Ground services might be affected too, with some ‘less important’ outstation lounges closed and those services contracted out to local operators.
While it’s a bit odd to hear that premium services will be cut because that’s where most airlines make their bread and butter, the data does bear some repeating. Cathay Pacific announced in August 2016 that first half results were rather stark, with an 82% decrease in earnings with the comparable time period in 2015.
Well, the airline has now said they no longer expect the second half of 2016 to be any better, with the hit to the premium cabins being the hardest to the airline. In fact, Jeffries Group, LLC expects the airline to post its first six month loss for the second half of 2016, a first for the airline since 2012.
This is just what we know – sadly, expect more details and more cuts to come.
Well, none of this is good news. Especially for oneworld elites who need to travel around the region and bank on Cathay Pacific’s reliable, safe and pleasant service whilst gaining status and miles on their AAdvantage, Avios, QMiles and more.
First off, you’re looking at potentially losing First Class on a raft of routes. Next, you’re looking at a reduction of the Business and Premium Economy cabins. In fact, there’s some rumors that CX might get rid of the PY cabin altogether. This simply means less seats to redeem points on. And given the drop in supply, expect pricing to adjust accordingly. No two ways about it.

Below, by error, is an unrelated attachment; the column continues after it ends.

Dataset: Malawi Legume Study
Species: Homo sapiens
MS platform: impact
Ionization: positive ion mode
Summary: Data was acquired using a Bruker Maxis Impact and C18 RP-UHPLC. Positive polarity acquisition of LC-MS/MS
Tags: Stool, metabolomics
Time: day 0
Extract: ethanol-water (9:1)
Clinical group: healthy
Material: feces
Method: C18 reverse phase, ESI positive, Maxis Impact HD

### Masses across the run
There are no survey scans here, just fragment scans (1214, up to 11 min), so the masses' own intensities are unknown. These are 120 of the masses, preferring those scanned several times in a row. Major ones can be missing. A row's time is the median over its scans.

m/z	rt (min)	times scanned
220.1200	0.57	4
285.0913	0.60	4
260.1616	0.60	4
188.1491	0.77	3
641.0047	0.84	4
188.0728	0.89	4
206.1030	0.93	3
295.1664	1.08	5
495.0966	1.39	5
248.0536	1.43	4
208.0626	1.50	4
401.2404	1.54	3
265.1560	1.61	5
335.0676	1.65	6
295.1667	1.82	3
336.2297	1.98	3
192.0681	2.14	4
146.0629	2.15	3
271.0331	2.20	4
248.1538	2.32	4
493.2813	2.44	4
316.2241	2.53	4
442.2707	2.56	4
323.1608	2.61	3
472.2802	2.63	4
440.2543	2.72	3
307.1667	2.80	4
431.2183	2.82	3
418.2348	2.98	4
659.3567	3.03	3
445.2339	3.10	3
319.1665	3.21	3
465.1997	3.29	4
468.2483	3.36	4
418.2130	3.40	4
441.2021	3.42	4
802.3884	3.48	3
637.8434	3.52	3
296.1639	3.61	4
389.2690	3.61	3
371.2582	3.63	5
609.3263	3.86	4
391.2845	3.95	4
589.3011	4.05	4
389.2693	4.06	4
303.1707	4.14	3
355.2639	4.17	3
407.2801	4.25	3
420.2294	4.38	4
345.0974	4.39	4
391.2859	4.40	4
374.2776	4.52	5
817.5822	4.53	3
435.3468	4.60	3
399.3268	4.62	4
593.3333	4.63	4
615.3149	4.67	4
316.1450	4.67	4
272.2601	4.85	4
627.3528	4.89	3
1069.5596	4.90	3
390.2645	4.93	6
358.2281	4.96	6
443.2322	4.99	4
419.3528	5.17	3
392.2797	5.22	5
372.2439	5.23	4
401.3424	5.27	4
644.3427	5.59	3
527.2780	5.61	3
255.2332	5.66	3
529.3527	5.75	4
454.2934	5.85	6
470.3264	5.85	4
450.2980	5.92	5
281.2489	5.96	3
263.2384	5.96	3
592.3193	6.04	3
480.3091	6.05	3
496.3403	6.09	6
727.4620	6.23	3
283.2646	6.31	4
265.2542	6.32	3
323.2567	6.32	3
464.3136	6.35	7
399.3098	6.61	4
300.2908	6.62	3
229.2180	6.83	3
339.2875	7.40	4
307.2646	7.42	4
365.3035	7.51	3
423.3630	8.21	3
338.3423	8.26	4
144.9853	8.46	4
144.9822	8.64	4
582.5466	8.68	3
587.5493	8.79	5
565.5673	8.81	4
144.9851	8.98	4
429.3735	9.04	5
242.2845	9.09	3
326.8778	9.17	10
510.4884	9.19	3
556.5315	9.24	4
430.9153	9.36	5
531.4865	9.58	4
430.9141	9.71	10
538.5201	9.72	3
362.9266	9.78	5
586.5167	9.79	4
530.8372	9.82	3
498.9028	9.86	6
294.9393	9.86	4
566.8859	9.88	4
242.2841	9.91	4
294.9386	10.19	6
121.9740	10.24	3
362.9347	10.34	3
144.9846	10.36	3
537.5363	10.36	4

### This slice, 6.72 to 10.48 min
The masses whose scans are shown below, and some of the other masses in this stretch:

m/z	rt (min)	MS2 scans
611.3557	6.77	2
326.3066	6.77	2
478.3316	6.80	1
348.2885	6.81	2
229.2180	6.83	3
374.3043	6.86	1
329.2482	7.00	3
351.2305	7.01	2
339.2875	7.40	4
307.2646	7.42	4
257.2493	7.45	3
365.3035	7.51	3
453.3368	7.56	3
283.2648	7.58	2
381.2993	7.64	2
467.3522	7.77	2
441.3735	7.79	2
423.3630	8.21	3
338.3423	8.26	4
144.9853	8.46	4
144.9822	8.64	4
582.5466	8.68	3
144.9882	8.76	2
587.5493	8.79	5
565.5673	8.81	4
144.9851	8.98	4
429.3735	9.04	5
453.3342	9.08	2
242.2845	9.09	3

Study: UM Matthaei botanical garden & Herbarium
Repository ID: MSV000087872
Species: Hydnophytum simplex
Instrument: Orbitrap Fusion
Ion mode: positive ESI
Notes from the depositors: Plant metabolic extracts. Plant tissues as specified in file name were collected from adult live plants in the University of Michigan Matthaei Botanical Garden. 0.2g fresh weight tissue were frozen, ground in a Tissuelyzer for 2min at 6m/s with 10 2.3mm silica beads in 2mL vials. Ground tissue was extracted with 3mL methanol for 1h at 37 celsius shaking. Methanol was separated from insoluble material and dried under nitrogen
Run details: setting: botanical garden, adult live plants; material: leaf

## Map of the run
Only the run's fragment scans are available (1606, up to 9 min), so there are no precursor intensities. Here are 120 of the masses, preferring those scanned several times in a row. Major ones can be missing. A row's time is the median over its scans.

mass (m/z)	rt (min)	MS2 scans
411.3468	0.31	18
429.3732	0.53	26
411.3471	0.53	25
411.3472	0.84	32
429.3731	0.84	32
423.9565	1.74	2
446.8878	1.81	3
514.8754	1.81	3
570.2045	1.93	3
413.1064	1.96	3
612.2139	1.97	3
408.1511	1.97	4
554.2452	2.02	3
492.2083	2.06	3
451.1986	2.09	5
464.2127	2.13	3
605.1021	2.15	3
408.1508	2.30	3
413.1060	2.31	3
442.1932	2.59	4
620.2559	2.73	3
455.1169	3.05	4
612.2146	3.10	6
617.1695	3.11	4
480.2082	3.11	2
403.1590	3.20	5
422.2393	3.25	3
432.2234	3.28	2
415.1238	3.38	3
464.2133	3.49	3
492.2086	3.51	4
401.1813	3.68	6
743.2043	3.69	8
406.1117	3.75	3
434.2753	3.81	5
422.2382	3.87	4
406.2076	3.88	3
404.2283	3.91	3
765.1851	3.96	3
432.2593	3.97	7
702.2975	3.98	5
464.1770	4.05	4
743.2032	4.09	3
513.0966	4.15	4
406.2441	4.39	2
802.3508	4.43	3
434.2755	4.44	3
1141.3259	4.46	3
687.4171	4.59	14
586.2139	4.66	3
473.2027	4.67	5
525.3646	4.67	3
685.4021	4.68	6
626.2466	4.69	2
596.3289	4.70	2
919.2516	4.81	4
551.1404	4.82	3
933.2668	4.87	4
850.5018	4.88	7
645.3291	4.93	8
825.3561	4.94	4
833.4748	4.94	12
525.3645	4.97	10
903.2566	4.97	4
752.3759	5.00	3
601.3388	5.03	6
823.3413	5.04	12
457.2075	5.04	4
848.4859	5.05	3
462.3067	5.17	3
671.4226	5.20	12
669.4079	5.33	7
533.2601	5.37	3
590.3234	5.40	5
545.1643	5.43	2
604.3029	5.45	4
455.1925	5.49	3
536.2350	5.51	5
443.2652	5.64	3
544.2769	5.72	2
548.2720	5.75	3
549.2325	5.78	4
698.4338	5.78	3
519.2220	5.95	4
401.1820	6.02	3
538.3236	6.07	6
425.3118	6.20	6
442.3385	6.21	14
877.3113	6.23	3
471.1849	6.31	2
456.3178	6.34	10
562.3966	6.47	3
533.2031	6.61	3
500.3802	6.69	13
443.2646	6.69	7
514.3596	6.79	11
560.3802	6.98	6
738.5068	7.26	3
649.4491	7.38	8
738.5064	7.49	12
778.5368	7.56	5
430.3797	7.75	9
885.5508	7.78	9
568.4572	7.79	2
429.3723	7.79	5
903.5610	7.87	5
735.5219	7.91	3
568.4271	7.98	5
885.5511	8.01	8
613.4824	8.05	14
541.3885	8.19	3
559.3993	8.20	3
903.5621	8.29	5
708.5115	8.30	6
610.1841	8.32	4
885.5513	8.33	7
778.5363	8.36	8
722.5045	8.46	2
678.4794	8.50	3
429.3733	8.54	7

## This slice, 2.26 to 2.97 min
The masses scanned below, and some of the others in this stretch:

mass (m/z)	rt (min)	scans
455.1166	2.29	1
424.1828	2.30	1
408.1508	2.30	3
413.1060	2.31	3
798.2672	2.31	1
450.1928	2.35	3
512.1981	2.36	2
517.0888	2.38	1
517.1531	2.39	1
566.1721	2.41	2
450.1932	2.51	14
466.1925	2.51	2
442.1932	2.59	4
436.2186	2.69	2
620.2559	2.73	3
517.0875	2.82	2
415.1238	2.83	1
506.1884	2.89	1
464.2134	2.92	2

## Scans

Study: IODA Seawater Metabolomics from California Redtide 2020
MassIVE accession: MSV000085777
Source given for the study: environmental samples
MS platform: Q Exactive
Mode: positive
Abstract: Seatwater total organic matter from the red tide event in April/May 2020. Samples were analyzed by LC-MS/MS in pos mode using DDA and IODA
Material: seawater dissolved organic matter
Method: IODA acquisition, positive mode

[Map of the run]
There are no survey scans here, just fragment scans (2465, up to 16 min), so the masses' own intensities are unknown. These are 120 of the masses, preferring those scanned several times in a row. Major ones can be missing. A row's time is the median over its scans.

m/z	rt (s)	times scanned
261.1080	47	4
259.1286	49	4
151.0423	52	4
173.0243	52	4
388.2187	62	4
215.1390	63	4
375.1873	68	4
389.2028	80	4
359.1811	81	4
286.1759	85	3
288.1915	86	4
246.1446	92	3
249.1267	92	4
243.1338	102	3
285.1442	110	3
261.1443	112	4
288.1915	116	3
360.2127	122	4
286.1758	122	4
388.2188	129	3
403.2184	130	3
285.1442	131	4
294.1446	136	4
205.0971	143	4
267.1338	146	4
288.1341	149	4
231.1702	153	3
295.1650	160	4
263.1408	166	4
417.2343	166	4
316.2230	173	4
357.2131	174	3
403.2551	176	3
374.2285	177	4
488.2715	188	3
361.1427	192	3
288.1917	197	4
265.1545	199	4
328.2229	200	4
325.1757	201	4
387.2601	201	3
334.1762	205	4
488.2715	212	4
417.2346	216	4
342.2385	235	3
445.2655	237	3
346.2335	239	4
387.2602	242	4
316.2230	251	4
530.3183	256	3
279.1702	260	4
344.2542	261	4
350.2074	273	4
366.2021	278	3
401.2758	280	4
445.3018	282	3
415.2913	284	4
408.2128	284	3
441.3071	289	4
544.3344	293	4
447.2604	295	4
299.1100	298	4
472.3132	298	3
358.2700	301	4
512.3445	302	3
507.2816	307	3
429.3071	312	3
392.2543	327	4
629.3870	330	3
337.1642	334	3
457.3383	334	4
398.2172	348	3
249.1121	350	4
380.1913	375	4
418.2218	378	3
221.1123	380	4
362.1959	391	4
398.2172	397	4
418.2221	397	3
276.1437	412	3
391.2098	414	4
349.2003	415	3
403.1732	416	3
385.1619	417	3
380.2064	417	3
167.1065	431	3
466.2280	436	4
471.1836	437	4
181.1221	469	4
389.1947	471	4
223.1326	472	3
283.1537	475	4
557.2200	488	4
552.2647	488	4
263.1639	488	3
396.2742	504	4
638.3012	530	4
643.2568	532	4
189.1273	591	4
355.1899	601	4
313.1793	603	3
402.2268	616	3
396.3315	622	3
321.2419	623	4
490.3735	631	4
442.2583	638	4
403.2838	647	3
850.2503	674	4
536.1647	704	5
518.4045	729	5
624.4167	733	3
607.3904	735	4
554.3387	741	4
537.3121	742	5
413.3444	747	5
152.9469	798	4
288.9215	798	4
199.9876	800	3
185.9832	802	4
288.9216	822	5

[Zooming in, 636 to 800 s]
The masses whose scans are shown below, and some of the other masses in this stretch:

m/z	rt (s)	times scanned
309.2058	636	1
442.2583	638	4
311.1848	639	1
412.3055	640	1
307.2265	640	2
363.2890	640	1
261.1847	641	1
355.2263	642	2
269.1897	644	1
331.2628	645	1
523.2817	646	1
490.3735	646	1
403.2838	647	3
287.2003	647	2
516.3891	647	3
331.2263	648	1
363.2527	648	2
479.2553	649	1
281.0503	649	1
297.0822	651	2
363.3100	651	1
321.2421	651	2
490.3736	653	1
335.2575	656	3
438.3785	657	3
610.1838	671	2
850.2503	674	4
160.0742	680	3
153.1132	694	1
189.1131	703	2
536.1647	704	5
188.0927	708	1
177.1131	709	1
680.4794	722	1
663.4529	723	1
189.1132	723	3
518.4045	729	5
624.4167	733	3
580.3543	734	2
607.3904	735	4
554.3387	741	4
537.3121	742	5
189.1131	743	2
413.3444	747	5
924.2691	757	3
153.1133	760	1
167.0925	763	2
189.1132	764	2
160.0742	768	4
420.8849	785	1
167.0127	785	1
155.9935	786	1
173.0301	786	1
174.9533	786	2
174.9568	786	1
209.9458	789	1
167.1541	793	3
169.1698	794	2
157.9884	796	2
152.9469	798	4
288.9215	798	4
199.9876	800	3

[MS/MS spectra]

With less seats on offer, while not announced yet, don’t be surprised if you start to see the devaluation of Cathay’s Marco Polo frequent flier program in the coming months, and the stripping of some benefits afforded to fellow oneworld frequent flier members which we’d expect to be more far reaching.
Since the regional subsidiary of Cathay Pacific, Cathay Dragon, has a much lower cost base, expect some flights to be transferred over to them. We’ve already seen it on CX’s operations into Kuala Lumpur, with the airline pulling out completely and putting KA on the route due to low yields. Now listen – Cathay Dragon is a more than decent airline with an almost identical regional Business Class seat – but Cathay Pacific it is not. That’s a very clear downgrade in product and consistency on CX’s part.